Some companies think that since they ratcheted up spending on customer service in recent years, it should translate into increased customer loyalty. However, customers are often left wondering where the service went.
A new study out of Accenture finds a disconnect between perceptions of companies and their customers. The study, which covered communications and high-tech companies, found great awareness that customer services investments need to increase during economic downturns.
In fact, 41 percent of respondents said service and support is much more important during a downturn than during times of robust growth, and virtually all said it is important to their business to invest in service and support during a downturn.
Sixty percent of respondents reported making such investments, from purchasing or merging with another business with superior customer service operations, to building or improving Web support portals, to making business process improvements or creating better knowledge management capabilities.
Regardless of whether they increased or reduced their service and support spending, eight in 10 vendor respondents felt their actions have positively affected the overall customer service and support experience.
However, an overwhelming majority of their customers said they have either noticed no difference in the service and support experience delivered by their vendors, or have even received worse service.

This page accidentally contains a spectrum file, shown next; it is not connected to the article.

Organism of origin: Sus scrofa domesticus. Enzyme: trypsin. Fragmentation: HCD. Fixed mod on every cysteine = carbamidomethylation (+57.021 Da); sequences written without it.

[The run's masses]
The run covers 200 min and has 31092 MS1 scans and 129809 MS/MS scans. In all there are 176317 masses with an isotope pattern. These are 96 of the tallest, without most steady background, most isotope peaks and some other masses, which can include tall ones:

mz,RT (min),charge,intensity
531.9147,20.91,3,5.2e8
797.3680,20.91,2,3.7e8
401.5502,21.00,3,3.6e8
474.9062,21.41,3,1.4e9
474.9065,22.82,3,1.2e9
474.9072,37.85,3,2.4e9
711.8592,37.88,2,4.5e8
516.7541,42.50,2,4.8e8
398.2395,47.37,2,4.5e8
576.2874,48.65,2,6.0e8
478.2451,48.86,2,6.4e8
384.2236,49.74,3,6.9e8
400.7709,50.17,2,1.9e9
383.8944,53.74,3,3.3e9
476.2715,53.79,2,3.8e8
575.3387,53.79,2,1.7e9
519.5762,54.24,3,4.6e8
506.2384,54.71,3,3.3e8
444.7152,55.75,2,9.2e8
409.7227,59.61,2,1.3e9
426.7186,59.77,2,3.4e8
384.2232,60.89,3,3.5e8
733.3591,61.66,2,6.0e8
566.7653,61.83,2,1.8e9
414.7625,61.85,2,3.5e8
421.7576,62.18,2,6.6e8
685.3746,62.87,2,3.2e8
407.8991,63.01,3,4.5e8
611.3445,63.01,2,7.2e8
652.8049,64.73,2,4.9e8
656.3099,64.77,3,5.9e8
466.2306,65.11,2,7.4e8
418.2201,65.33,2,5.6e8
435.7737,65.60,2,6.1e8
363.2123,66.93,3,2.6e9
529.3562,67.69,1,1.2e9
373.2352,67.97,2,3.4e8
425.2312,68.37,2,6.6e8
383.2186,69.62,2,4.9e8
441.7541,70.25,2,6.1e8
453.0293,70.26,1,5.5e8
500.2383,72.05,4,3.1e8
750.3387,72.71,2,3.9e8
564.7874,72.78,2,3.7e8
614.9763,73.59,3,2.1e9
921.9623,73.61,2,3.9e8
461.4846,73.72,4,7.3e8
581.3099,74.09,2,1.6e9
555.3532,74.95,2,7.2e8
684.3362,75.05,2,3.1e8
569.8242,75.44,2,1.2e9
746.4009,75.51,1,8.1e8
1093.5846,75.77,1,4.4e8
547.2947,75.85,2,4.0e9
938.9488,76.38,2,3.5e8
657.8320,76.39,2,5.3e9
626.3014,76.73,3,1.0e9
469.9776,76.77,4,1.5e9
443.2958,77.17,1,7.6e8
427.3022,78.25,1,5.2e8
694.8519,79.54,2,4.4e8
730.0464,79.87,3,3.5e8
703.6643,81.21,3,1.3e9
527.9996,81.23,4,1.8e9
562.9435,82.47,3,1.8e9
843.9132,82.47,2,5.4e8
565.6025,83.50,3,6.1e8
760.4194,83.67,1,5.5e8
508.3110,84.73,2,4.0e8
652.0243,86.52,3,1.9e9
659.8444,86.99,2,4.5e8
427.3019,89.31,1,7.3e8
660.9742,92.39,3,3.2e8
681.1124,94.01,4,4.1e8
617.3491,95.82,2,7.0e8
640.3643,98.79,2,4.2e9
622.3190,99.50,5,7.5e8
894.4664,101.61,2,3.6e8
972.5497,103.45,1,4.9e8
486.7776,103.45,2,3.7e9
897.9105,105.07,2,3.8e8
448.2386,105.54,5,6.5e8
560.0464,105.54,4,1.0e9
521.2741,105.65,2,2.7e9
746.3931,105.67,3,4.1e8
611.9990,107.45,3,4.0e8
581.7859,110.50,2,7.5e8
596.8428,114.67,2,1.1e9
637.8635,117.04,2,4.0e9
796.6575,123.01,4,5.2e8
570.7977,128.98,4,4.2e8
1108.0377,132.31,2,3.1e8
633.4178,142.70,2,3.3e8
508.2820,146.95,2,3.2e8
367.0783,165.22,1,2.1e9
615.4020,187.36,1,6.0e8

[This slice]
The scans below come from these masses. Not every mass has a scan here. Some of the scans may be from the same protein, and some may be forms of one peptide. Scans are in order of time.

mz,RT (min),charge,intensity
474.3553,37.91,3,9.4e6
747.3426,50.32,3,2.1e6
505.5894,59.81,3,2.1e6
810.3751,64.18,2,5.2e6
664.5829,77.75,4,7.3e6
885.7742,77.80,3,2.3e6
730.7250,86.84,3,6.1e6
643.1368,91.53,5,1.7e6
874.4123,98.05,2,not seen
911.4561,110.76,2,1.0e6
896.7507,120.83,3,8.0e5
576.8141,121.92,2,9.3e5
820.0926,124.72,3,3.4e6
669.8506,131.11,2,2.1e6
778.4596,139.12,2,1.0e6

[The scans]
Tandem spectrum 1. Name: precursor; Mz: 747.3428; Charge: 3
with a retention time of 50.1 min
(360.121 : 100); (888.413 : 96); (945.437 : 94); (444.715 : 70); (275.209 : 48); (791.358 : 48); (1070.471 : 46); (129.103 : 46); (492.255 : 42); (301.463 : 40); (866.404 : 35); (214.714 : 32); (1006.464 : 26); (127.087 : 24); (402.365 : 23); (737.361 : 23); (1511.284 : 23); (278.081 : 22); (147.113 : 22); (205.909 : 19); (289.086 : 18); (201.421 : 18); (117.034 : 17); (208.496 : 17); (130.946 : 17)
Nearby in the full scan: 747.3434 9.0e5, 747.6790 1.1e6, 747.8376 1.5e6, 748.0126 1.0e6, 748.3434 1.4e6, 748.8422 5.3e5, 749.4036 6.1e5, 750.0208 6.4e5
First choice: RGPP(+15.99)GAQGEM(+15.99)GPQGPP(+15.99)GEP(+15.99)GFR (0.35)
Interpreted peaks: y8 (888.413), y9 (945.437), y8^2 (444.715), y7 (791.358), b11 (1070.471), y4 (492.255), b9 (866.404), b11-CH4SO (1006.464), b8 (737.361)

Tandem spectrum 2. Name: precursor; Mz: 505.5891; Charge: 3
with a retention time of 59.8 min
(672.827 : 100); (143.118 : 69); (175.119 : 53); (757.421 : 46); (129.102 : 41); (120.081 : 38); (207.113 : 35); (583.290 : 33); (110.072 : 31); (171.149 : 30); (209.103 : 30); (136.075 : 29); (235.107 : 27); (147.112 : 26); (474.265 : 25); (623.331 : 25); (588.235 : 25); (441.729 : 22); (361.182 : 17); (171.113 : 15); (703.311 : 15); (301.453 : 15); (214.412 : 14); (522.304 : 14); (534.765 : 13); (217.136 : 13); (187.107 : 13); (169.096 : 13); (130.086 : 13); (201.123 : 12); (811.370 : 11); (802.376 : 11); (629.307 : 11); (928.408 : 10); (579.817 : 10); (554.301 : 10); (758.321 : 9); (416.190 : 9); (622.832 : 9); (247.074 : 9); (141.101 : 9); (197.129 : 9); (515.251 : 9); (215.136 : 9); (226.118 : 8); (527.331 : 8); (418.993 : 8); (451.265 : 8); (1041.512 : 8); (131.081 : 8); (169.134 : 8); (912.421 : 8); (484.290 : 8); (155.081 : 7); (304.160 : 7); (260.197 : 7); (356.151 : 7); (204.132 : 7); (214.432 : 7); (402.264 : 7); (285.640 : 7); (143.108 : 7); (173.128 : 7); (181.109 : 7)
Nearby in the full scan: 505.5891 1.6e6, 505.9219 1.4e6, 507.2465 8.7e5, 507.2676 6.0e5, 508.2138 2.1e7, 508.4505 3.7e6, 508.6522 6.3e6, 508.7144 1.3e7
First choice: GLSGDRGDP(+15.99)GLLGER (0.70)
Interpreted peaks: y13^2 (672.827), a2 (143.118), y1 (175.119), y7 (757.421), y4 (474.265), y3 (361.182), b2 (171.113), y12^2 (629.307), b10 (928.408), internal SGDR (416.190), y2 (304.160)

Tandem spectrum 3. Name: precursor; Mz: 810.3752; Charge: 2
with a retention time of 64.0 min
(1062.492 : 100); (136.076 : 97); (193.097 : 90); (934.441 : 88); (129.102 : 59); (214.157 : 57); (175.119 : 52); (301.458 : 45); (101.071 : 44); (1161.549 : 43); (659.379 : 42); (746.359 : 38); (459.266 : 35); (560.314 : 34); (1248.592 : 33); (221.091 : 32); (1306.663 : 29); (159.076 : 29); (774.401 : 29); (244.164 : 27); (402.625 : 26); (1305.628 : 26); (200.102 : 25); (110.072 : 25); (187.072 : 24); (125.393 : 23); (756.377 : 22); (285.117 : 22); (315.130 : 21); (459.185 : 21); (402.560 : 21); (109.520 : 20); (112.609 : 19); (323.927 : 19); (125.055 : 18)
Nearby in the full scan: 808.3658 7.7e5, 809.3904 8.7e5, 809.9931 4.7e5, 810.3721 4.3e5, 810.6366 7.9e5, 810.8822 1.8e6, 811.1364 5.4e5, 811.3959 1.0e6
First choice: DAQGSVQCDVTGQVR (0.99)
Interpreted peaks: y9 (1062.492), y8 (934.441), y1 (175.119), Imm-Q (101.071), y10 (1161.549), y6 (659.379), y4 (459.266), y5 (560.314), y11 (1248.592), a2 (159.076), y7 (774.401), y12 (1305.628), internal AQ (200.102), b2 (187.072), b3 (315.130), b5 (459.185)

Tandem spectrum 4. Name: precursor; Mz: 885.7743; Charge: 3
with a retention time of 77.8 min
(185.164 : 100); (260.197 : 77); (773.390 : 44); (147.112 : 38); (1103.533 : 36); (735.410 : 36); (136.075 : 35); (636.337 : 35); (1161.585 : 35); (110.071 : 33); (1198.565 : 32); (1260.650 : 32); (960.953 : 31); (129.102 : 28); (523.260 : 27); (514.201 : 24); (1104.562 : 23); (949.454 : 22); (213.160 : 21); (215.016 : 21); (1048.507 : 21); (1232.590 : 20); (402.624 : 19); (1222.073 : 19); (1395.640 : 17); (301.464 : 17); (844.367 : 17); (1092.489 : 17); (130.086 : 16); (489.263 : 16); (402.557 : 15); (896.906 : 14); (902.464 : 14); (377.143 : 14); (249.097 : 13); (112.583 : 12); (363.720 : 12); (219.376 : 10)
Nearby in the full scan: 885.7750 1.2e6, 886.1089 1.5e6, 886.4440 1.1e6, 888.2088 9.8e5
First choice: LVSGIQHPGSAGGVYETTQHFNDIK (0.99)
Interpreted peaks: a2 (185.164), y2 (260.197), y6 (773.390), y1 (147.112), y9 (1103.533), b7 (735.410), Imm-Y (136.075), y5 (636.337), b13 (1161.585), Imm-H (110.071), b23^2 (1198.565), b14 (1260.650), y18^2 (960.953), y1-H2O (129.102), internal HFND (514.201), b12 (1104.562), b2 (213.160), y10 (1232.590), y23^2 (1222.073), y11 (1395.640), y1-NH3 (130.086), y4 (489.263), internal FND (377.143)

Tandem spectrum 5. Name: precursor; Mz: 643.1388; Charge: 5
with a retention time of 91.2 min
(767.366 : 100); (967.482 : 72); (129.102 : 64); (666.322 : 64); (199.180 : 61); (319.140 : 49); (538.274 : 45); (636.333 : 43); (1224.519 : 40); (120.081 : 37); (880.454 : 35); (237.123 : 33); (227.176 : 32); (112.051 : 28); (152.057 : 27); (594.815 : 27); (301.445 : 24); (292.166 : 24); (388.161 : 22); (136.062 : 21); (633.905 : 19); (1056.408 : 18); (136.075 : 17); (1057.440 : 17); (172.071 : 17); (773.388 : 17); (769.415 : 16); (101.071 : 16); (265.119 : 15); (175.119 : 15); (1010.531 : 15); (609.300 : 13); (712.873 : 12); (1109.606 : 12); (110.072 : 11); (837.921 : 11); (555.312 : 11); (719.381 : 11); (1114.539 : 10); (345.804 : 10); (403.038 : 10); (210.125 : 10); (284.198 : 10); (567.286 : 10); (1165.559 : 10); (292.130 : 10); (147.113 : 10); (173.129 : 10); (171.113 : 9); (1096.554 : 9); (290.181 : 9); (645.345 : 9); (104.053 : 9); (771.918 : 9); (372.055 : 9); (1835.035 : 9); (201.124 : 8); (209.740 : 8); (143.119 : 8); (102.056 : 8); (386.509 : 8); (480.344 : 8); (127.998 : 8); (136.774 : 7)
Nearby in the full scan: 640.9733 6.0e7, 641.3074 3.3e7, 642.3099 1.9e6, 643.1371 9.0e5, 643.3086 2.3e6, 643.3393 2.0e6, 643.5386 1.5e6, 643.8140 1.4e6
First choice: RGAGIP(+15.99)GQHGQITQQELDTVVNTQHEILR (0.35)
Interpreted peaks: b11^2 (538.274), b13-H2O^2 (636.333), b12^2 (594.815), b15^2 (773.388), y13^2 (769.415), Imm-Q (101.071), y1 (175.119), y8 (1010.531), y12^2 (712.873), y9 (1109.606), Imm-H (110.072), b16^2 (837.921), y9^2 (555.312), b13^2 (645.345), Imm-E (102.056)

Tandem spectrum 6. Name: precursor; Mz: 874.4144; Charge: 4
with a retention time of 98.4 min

The research also revealed that while 84 percent of enterprise customers thought their vendors valued their business, only about one-fourth of these customers said they were very loyal to these vendors. The situation is even more critical among consumers: Just 40 percent thought their business was valued, and less than 20 percent said they were very loyal to their vendors.
Accenture advocates understanding customers better through analytics. Notably, the research also shows that just 18 percent of vendors are using advanced analytical tools to determine which cost changes would generate the greatest return on investment.
Social media would make a difference as well:
“While vendors said they increased the frequency of communication with customers during the downturn, most customers—especially consumers—were not aware of receiving such communications. Vendors seeking more effective communications should make social media a much bigger part of their service and support activities. By leveraging the power of these tools to intimately connect with customers—especially consumers, with whom vendors often do not have a direct relationship—they can start and maintain a dialogue that helps foster loyalty.”